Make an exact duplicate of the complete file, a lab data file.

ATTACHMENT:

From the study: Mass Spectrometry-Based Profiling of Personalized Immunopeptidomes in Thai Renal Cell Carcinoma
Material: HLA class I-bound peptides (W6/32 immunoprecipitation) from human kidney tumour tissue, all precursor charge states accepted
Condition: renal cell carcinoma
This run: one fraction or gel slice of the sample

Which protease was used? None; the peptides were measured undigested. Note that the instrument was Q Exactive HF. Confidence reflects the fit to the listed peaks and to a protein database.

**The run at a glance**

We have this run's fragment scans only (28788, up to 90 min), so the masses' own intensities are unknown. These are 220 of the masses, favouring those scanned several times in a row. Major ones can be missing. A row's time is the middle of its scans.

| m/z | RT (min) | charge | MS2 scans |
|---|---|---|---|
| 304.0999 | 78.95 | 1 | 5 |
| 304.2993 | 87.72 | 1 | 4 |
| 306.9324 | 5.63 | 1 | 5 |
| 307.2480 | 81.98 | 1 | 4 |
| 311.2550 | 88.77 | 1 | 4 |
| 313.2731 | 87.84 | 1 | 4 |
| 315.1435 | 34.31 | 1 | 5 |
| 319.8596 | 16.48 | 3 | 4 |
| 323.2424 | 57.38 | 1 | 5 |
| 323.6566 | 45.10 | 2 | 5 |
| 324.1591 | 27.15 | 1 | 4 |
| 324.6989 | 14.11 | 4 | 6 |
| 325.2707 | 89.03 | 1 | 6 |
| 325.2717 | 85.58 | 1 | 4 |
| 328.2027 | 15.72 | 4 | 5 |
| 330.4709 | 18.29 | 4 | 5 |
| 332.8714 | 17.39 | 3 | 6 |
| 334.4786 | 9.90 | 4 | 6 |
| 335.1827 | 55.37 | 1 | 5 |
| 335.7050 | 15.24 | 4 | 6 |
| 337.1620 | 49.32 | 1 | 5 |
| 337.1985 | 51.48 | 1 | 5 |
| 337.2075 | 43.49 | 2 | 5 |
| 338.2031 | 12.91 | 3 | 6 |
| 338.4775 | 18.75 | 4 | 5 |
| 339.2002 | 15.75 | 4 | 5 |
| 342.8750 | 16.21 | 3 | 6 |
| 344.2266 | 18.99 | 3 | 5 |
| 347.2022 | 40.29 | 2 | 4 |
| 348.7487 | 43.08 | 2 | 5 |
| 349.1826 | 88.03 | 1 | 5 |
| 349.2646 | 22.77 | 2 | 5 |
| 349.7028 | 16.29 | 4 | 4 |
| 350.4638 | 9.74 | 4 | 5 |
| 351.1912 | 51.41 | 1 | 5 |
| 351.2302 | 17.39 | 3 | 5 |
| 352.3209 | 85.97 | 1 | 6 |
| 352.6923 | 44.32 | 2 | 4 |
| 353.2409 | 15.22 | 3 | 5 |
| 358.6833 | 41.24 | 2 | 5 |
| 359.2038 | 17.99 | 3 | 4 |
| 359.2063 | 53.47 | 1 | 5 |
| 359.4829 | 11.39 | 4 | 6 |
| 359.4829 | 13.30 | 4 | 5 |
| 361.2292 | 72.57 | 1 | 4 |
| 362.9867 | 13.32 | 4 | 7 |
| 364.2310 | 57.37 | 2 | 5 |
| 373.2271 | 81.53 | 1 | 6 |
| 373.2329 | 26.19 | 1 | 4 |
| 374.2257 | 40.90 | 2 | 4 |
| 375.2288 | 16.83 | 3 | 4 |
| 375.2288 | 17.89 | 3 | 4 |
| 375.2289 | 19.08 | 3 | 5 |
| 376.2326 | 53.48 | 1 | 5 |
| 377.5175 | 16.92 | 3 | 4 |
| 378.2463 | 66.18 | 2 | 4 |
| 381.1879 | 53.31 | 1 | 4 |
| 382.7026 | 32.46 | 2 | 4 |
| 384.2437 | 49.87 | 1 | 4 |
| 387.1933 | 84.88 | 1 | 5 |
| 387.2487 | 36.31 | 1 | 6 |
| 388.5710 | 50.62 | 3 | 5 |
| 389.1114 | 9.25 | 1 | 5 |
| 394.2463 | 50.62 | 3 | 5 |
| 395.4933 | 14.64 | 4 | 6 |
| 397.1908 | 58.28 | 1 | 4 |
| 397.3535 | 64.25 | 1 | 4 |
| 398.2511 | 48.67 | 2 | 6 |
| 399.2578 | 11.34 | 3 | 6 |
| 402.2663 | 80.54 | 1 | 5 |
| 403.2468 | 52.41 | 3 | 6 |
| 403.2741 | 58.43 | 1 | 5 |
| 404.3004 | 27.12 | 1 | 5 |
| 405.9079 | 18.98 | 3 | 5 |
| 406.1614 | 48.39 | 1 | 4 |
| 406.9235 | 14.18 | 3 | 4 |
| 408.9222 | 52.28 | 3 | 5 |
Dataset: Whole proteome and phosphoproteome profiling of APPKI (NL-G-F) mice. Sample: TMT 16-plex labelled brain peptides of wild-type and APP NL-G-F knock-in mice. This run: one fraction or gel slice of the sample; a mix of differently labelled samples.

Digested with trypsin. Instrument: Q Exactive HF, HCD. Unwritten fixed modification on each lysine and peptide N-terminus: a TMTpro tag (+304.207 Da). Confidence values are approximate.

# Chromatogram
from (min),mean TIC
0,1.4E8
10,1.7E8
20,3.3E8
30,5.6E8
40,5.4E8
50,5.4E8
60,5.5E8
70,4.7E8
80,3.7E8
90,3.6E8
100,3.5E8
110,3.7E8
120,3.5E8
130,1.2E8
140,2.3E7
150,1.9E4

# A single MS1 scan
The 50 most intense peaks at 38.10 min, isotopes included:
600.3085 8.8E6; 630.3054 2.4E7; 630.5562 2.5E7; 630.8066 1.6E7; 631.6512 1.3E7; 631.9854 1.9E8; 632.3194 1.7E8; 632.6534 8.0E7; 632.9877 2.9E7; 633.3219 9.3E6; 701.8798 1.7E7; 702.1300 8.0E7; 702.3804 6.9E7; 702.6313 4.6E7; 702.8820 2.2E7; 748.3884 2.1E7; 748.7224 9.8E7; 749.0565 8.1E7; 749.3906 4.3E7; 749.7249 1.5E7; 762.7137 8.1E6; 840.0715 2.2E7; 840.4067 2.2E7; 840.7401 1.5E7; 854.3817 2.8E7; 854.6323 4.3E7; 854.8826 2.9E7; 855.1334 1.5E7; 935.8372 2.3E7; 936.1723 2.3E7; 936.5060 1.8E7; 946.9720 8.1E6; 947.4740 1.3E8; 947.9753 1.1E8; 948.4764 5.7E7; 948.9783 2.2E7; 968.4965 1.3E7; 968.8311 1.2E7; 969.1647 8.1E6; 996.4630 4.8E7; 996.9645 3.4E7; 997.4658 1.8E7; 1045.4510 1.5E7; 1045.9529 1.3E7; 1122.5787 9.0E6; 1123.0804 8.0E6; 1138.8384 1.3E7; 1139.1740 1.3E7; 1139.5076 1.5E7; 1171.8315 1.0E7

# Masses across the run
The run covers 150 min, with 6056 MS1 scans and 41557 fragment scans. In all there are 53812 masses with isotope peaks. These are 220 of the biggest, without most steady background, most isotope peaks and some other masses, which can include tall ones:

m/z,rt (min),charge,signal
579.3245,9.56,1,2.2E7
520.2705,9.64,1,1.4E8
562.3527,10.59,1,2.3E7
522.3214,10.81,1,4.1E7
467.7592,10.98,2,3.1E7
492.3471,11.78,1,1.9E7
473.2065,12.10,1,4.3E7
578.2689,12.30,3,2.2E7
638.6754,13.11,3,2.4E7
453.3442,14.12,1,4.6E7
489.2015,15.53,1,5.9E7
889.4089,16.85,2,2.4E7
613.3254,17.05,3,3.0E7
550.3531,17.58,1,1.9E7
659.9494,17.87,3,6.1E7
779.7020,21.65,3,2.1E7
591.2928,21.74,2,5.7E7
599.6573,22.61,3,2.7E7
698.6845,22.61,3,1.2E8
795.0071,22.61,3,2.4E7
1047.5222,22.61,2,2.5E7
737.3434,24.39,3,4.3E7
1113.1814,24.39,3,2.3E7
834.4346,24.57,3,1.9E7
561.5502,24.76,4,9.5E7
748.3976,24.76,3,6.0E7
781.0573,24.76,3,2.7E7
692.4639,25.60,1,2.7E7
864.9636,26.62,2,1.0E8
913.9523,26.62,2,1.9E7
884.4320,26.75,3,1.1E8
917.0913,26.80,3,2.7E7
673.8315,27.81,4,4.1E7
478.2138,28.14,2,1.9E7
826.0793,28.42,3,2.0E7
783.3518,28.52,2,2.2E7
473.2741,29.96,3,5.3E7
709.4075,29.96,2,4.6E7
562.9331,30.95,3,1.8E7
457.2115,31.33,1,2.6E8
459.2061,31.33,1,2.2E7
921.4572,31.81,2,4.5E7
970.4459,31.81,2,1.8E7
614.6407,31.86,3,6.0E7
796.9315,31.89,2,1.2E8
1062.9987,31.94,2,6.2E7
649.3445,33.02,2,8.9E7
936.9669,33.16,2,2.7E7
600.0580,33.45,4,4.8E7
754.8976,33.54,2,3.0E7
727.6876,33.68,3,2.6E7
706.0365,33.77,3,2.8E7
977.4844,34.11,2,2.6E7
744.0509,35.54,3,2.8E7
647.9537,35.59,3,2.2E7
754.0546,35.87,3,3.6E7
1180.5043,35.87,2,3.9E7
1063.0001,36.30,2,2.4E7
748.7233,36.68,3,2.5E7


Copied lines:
From the study: Mass Spectrometry-Based Profiling of Personalized Immunopeptidomes in Thai Renal Cell Carcinoma
Material: HLA class I-bound peptides (W6/32 immunoprecipitation) from human kidney tumour tissue, all precursor charge states accepted
Condition: renal cell carcinoma
This run: one fraction or gel slice of the sample

Which protease was used? None; the peptides were measured undigested. Note that the instrument was Q Exactive HF. Confidence reflects the fit to the listed peaks and to a protein database.

**The run at a glance**

We have this run's fragment scans only (28788, up to 90 min), so the masses' own intensities are unknown. These are 220 of the masses, favouring those scanned several times in a row. Major ones can be missing. A row's time is the middle of its scans.

| m/z | RT (min) | charge | MS2 scans |
|---|---|---|---|
| 304.0999 | 78.95 | 1 | 5 |
| 304.2993 | 87.72 | 1 | 4 |
| 306.9324 | 5.63 | 1 | 5 |
| 307.2480 | 81.98 | 1 | 4 |
| 311.2550 | 88.77 | 1 | 4 |
| 313.2731 | 87.84 | 1 | 4 |
| 315.1435 | 34.31 | 1 | 5 |
| 319.8596 | 16.48 | 3 | 4 |
| 323.2424 | 57.38 | 1 | 5 |
| 323.6566 | 45.10 | 2 | 5 |
| 324.1591 | 27.15 | 1 | 4 |
| 324.6989 | 14.11 | 4 | 6 |
| 325.2707 | 89.03 | 1 | 6 |
| 325.2717 | 85.58 | 1 | 4 |
| 328.2027 | 15.72 | 4 | 5 |
| 330.4709 | 18.29 | 4 | 5 |
| 332.8714 | 17.39 | 3 | 6 |
| 334.4786 | 9.90 | 4 | 6 |
| 335.1827 | 55.37 | 1 | 5 |
| 335.7050 | 15.24 | 4 | 6 |
| 337.1620 | 49.32 | 1 | 5 |
| 337.1985 | 51.48 | 1 | 5 |
| 337.2075 | 43.49 | 2 | 5 |
| 338.2031 | 12.91 | 3 | 6 |
| 338.4775 | 18.75 | 4 | 5 |
| 339.2002 | 15.75 | 4 | 5 |
| 342.8750 | 16.21 | 3 | 6 |
| 344.2266 | 18.99 | 3 | 5 |
| 347.2022 | 40.29 | 2 | 4 |
| 348.7487 | 43.08 | 2 | 5 |
| 349.1826 | 88.03 | 1 | 5 |
| 349.2646 | 22.77 | 2 | 5 |
| 349.7028 | 16.29 | 4 | 4 |
| 350.4638 | 9.74 | 4 | 5 |
| 351.1912 | 51.41 | 1 | 5 |
| 351.2302 | 17.39 | 3 | 5 |
| 352.3209 | 85.97 | 1 | 6 |
| 352.6923 | 44.32 | 2 | 4 |
| 353.2409 | 15.22 | 3 | 5 |
| 358.6833 | 41.24 | 2 | 5 |
| 359.2038 | 17.99 | 3 | 4 |
| 359.2063 | 53.47 | 1 | 5 |
| 359.4829 | 11.39 | 4 | 6 |
| 359.4829 | 13.30 | 4 | 5 |
| 361.2292 | 72.57 | 1 | 4 |
| 362.9867 | 13.32 | 4 | 7 |
| 364.2310 | 57.37 | 2 | 5 |
| 373.2271 | 81.53 | 1 | 6 |
| 373.2329 | 26.19 | 1 | 4 |
| 374.2257 | 40.90 | 2 | 4 |
| 375.2288 | 16.83 | 3 | 4 |
| 375.2288 | 17.89 | 3 | 4 |
| 375.2289 | 19.08 | 3 | 5 |
| 376.2326 | 53.48 | 1 | 5 |
| 377.5175 | 16.92 | 3 | 4 |
| 378.2463 | 66.18 | 2 | 4 |
| 381.1879 | 53.31 | 1 | 4 |
| 382.7026 | 32.46 | 2 | 4 |
| 384.2437 | 49.87 | 1 | 4 |
| 387.1933 | 84.88 | 1 | 5 |
| 387.2487 | 36.31 | 1 | 6 |
| 388.5710 | 50.62 | 3 | 5 |
| 389.1114 | 9.25 | 1 | 5 |
| 394.2463 | 50.62 | 3 | 5 |
| 395.4933 | 14.64 | 4 | 6 |
| 397.1908 | 58.28 | 1 | 4 |
| 397.3535 | 64.25 | 1 | 4 |
| 398.2511 | 48.67 | 2 | 6 |
| 399.2578 | 11.34 | 3 | 6 |
| 402.2663 | 80.54 | 1 | 5 |
| 403.2468 | 52.41 | 3 | 6 |
| 403.2741 | 58.43 | 1 | 5 |
| 404.3004 | 27.12 | 1 | 5 |
| 405.9079 | 18.98 | 3 | 5 |
| 406.1614 | 48.39 | 1 | 4 |
| 406.9235 | 14.18 | 3 | 4 |
| 408.9222 | 52.28 | 3 | 5 |
Dataset: Whole proteome and phosphoproteome profiling of APPKI (NL-G-F) mice. Sample: TMT 16-plex labelled brain peptides of wild-type and APP NL-G-F knock-in mice. This run: one fraction or gel slice of the sample; a mix of differently labelled samples.

Digested with trypsin. Instrument: Q Exactive HF, HCD. Unwritten fixed modification on each lysine and peptide N-terminus: a TMTpro tag (+304.207 Da). Confidence values are approximate.

# Chromatogram
from (min),mean TIC
0,1.4E8
10,1.7E8
20,3.3E8
30,5.6E8
40,5.4E8
50,5.4E8
60,5.5E8
70,4.7E8
80,3.7E8
90,3.6E8
100,3.5E8
110,3.7E8
120,3.5E8
130,1.2E8
140,2.3E7
150,1.9E4

# A single MS1 scan
The 50 most intense peaks at 38.10 min, isotopes included:
600.3085 8.8E6; 630.3054 2.4E7; 630.5562 2.5E7; 630.8066 1.6E7; 631.6512 1.3E7; 631.9854 1.9E8; 632.3194 1.7E8; 632.6534 8.0E7; 632.9877 2.9E7; 633.3219 9.3E6; 701.8798 1.7E7; 702.1300 8.0E7; 702.3804 6.9E7; 702.6313 4.6E7; 702.8820 2.2E7; 748.3884 2.1E7; 748.7224 9.8E7; 749.0565 8.1E7; 749.3906 4.3E7; 749.7249 1.5E7; 762.7137 8.1E6; 840.0715 2.2E7; 840.4067 2.2E7; 840.7401 1.5E7; 854.3817 2.8E7; 854.6323 4.3E7; 854.8826 2.9E7; 855.1334 1.5E7; 935.8372 2.3E7; 936.1723 2.3E7; 936.5060 1.8E7; 946.9720 8.1E6; 947.4740 1.3E8; 947.9753 1.1E8; 948.4764 5.7E7; 948.9783 2.2E7; 968.4965 1.3E7; 968.8311 1.2E7; 969.1647 8.1E6; 996.4630 4.8E7; 996.9645 3.4E7; 997.4658 1.8E7; 1045.4510 1.5E7; 1045.9529 1.3E7; 1122.5787 9.0E6; 1123.0804 8.0E6; 1138.8384 1.3E7; 1139.1740 1.3E7; 1139.5076 1.5E7; 1171.8315 1.0E7

# Masses across the run
The run covers 150 min, with 6056 MS1 scans and 41557 fragment scans. In all there are 53812 masses with isotope peaks. These are 220 of the biggest, without most steady background, most isotope peaks and some other masses, which can include tall ones:

m/z,rt (min),charge,signal
579.3245,9.56,1,2.2E7
520.2705,9.64,1,1.4E8
562.3527,10.59,1,2.3E7
522.3214,10.81,1,4.1E7
467.7592,10.98,2,3.1E7
492.3471,11.78,1,1.9E7
473.2065,12.10,1,4.3E7
578.2689,12.30,3,2.2E7
638.6754,13.11,3,2.4E7
453.3442,14.12,1,4.6E7
489.2015,15.53,1,5.9E7
889.4089,16.85,2,2.4E7
613.3254,17.05,3,3.0E7
550.3531,17.58,1,1.9E7
659.9494,17.87,3,6.1E7
779.7020,21.65,3,2.1E7
591.2928,21.74,2,5.7E7
599.6573,22.61,3,2.7E7
698.6845,22.61,3,1.2E8
795.0071,22.61,3,2.4E7
1047.5222,22.61,2,2.5E7
737.3434,24.39,3,4.3E7
1113.1814,24.39,3,2.3E7
834.4346,24.57,3,1.9E7
561.5502,24.76,4,9.5E7
748.3976,24.76,3,6.0E7
781.0573,24.76,3,2.7E7
692.4639,25.60,1,2.7E7
864.9636,26.62,2,1.0E8
913.9523,26.62,2,1.9E7
884.4320,26.75,3,1.1E8
917.0913,26.80,3,2.7E7
673.8315,27.81,4,4.1E7
478.2138,28.14,2,1.9E7
826.0793,28.42,3,2.0E7
783.3518,28.52,2,2.2E7
473.2741,29.96,3,5.3E7
709.4075,29.96,2,4.6E7
562.9331,30.95,3,1.8E7
457.2115,31.33,1,2.6E8
459.2061,31.33,1,2.2E7
921.4572,31.81,2,4.5E7
970.4459,31.81,2,1.8E7
614.6407,31.86,3,6.0E7
796.9315,31.89,2,1.2E8
1062.9987,31.94,2,6.2E7
649.3445,33.02,2,8.9E7
936.9669,33.16,2,2.7E7
600.0580,33.45,4,4.8E7
754.8976,33.54,2,3.0E7
727.6876,33.68,3,2.6E7
706.0365,33.77,3,2.8E7
977.4844,34.11,2,2.6E7
744.0509,35.54,3,2.8E7
647.9537,35.59,3,2.2E7
754.0546,35.87,3,3.6E7
1180.5043,35.87,2,3.9E7
1063.0001,36.30,2,2.4E7
748.7233,36.68,3,2.5E7